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TikTok is confusing by design

TikTok isn’t the way I want the internet to work, but it’s where the internet is going.

An illustration of a young woman with her head on her creased arms looking at a blank phone lying on the table in front of her. There is a question mark over her head. Aleksei Morozov/Getty Images
Sara Morrison is a senior Vox reporter who has covered data privacy, antitrust, and Big Tech’s power over us all for the site since 2019.

I was trying to find a TikTok video to show my mom when the realization hit me: I am becoming her.

That is to say, I’ve aged out of the intended and desired audience for popular new apps. They’re no longer made with me in mind, and there’s a steeper learning curve that I’m less willing to overcome. Apps used to be intuitive to me and gave me the experience I wanted and expected. TikTok does not. At first, I assumed it’s because I’m past whatever the age threshold is for learning new things, like the boomers singled out in a popular Facebook group for making basic posting mistakes. This sort of thing is suddenly less funny to me.

But maybe it’s not so much that I’m old, but rather I’m old school. TikTok is the ultimate example of how our digital world is shifting from seemingly limitless possibilities and choice — the internet of my formative years — into a controlled experience that’s optimized to know or decide what we want and then deliver it to us. And TikTok is one of the best examples of this change.

TikTok is also one of the most popular apps in the world, so, to be absolutely clear, this is more of a me problem than it is a TikTok one. Younger people are TikTok’s core user base, but the app is not exclusive to them. People of all ages use TikTok just fine. Some find it even easier to use than other social media apps, and they like it more, too. You don’t have to be a digital mobile app native to get TikTok. But I bet that helps a lot.

“I just turned 44,” Aya Karpinska, a Parsons School of Design professor who teaches about the history of the interface, told me. “It’s going to be a bit of a struggle for me to really become fluent in TikTok. I can look at things, but I have not been able to produce the kind of fantastic videos that I see. The media that I grew up with, the way that I was shaped is not responding somehow to TikTok in the way that younger people do. Maybe you feel the same way.”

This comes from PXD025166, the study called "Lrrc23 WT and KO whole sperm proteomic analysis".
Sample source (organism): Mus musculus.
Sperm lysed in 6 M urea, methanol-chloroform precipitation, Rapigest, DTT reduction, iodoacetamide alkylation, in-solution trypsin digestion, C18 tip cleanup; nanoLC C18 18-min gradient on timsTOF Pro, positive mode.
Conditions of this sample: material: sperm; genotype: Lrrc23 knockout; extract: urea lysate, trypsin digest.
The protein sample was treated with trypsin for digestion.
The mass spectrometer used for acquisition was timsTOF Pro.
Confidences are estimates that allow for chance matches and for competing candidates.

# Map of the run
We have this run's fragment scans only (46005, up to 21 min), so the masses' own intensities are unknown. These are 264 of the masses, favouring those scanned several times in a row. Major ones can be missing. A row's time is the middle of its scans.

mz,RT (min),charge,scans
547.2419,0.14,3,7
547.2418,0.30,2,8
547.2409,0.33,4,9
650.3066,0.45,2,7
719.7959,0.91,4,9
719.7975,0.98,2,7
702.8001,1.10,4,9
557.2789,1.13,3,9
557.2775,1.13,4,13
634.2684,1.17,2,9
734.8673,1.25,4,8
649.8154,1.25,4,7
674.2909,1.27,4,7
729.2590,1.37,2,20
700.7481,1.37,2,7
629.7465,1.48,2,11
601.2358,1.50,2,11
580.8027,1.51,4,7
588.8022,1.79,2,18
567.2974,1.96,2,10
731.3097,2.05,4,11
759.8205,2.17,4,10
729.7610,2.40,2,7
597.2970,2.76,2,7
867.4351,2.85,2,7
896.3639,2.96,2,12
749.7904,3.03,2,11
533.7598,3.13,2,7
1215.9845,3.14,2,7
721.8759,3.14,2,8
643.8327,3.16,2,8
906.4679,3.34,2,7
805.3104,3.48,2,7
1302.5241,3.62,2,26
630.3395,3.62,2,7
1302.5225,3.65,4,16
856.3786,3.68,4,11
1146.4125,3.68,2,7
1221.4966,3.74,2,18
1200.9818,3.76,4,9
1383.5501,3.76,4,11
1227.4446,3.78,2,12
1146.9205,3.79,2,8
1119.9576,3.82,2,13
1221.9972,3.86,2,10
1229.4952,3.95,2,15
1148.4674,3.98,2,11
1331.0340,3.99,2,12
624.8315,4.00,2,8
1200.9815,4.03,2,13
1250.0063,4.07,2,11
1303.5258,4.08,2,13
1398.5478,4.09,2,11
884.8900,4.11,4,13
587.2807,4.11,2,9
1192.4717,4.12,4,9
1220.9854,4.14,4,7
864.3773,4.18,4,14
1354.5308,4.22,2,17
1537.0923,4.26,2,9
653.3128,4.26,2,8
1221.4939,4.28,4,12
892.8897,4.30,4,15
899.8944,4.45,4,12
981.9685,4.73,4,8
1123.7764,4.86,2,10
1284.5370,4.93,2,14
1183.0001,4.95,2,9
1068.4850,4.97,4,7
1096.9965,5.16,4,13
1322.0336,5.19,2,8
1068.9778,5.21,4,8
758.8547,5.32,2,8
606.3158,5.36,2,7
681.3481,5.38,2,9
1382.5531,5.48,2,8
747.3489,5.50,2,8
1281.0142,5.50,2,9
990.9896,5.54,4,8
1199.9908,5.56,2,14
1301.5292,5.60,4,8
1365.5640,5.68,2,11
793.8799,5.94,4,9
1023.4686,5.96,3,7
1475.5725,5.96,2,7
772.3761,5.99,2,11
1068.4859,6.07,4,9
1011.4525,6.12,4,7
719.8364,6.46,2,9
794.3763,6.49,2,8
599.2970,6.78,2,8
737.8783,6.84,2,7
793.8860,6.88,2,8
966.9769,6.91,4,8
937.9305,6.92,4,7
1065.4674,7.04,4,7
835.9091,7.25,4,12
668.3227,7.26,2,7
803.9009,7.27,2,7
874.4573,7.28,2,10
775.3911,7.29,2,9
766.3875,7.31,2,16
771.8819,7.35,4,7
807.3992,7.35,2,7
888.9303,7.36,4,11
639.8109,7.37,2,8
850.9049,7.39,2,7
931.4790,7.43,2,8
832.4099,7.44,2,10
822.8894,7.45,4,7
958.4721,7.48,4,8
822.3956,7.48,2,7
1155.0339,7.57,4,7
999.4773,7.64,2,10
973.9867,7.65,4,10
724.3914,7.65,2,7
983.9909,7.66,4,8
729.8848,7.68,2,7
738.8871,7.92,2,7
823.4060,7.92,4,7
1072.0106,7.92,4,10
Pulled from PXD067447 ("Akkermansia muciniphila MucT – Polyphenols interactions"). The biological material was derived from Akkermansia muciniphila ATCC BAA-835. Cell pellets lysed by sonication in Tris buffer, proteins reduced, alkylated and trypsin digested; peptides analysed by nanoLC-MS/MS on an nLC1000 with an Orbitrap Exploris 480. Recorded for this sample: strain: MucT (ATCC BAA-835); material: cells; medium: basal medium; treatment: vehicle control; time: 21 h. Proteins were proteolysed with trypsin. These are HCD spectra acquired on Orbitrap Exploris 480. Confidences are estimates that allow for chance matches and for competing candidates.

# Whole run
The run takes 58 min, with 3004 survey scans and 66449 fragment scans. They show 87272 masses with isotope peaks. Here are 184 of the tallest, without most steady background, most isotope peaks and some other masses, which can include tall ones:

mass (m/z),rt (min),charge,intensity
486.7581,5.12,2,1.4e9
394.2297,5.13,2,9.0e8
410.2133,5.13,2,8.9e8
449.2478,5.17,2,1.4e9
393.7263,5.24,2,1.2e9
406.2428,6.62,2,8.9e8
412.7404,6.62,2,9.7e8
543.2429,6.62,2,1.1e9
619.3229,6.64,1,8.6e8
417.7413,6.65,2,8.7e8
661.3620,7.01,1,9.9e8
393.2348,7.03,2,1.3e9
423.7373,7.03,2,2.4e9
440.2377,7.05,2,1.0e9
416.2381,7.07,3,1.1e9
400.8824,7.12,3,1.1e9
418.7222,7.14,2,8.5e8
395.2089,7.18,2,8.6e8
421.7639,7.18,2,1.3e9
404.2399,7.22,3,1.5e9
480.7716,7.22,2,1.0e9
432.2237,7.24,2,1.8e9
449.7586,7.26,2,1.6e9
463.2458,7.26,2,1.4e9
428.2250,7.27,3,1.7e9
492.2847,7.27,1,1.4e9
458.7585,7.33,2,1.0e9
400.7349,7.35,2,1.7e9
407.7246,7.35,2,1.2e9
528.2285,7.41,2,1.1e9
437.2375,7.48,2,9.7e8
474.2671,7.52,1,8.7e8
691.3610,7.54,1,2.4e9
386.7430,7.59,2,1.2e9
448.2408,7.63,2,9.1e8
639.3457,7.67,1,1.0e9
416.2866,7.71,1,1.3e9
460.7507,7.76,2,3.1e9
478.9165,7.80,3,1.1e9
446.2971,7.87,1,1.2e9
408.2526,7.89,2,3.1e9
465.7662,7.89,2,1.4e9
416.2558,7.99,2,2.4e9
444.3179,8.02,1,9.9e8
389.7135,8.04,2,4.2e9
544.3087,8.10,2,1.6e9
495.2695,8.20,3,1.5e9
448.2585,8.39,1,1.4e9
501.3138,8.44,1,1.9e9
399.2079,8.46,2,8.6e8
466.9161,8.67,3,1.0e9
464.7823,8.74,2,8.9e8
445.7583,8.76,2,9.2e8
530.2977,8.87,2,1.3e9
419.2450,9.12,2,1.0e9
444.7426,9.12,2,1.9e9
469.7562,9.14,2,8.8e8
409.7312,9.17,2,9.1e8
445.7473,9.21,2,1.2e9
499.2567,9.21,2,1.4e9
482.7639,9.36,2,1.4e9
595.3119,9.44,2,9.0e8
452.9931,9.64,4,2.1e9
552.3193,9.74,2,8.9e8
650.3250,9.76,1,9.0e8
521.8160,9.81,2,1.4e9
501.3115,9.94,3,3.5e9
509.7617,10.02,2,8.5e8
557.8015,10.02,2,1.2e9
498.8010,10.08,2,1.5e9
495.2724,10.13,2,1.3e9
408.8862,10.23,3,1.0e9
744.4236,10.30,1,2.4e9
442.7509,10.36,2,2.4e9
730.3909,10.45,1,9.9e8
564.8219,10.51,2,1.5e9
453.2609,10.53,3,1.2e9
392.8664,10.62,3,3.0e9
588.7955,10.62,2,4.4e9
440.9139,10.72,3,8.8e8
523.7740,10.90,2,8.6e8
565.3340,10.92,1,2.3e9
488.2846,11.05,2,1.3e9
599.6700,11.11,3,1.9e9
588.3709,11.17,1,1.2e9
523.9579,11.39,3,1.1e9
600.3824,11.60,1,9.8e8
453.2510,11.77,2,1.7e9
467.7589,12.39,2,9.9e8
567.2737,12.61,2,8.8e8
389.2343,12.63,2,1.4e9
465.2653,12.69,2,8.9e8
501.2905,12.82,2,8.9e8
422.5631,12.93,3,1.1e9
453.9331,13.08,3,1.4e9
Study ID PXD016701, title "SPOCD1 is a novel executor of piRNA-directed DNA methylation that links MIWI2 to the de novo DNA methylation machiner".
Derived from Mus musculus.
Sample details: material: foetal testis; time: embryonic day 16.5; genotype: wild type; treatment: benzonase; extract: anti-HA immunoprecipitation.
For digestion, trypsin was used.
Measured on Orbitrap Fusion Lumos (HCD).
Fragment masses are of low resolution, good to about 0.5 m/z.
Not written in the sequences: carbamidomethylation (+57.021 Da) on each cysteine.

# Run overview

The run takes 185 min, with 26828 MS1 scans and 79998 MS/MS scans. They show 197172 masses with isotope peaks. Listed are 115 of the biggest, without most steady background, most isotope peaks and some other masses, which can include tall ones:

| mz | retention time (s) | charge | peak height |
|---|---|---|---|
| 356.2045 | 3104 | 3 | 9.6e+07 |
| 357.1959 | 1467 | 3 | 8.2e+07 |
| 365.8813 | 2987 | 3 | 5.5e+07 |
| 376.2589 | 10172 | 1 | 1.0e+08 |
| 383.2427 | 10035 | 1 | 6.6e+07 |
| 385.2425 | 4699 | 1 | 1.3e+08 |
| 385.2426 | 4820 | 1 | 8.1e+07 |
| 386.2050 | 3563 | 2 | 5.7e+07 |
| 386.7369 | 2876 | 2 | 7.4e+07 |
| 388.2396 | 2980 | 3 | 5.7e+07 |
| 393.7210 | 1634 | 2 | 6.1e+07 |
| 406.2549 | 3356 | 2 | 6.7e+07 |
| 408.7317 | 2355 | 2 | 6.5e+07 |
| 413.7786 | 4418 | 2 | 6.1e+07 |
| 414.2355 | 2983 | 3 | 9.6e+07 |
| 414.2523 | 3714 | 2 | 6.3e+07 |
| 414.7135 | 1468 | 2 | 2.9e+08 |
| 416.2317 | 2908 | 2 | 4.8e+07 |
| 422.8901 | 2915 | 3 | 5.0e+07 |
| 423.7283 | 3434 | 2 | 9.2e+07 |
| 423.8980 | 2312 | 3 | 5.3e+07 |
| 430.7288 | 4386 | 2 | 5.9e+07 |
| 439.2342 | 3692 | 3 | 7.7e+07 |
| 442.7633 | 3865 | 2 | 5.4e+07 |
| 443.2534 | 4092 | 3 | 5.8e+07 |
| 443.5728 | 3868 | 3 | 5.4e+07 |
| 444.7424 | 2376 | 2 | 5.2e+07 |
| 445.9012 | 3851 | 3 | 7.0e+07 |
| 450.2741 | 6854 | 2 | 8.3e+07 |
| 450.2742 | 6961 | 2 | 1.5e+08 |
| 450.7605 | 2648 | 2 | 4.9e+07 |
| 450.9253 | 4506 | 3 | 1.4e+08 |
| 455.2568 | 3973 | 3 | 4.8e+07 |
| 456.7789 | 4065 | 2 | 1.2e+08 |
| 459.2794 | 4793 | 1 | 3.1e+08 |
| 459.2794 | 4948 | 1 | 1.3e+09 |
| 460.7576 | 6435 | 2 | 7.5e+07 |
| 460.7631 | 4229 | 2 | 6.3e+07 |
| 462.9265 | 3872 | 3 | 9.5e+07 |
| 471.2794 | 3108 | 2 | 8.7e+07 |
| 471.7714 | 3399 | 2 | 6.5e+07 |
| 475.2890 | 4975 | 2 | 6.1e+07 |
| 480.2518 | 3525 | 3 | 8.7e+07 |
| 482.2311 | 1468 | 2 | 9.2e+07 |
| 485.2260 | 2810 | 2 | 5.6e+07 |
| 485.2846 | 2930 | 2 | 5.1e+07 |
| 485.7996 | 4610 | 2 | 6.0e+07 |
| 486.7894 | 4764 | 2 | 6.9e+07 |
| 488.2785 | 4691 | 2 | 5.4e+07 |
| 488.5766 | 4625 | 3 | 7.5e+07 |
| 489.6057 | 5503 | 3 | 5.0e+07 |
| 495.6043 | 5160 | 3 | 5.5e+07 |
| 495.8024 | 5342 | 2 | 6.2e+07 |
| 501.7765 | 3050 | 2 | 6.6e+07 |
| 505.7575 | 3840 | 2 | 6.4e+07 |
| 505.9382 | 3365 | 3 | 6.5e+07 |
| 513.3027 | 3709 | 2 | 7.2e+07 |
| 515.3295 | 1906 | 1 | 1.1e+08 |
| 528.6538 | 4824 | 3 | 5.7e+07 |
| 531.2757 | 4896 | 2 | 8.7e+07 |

I pretty much do because my attempt to search for a specific creator’s video resulted in staring at a grid with tiny thumbnails of half-second previews and view counts but no titles, dates, or descriptions. There weren’t any familiar clues that could serve as a guide to finding the information I sought. After several minutes of guess-tapping through them, I gave up.

The passive appeal of TikTok

TikTok is designed around discovering content for you, not giving you a platform to find it for yourself. You open the app to the “For You” page — the stream of videos that TikTok thinks you’ll like — which automatically plays a full-screen vertical video. There’s no way to disable the autoplay. There are your typical engagement icons so you can “like,” bookmark, share, and comment on the video. You can also follow the account it came from. All those options are superimposed onto the video itself, as are the name of the creator and any description of the video they included. When the video ends, it plays again from the beginning.

If you want to see another video, you swipe up and something new appears. You don’t get to choose from a list of related content, nor is there any real order to whatever you’ll get. The videos can be fairly new or months old. But you won’t know either way, because there aren’t any dates on them. If you prefer to be a more active participant in what you watch, you probably won’t get it. But the appeal of TikTok for so many people — and what makes it so addicting — is that unending stream of “for you” content.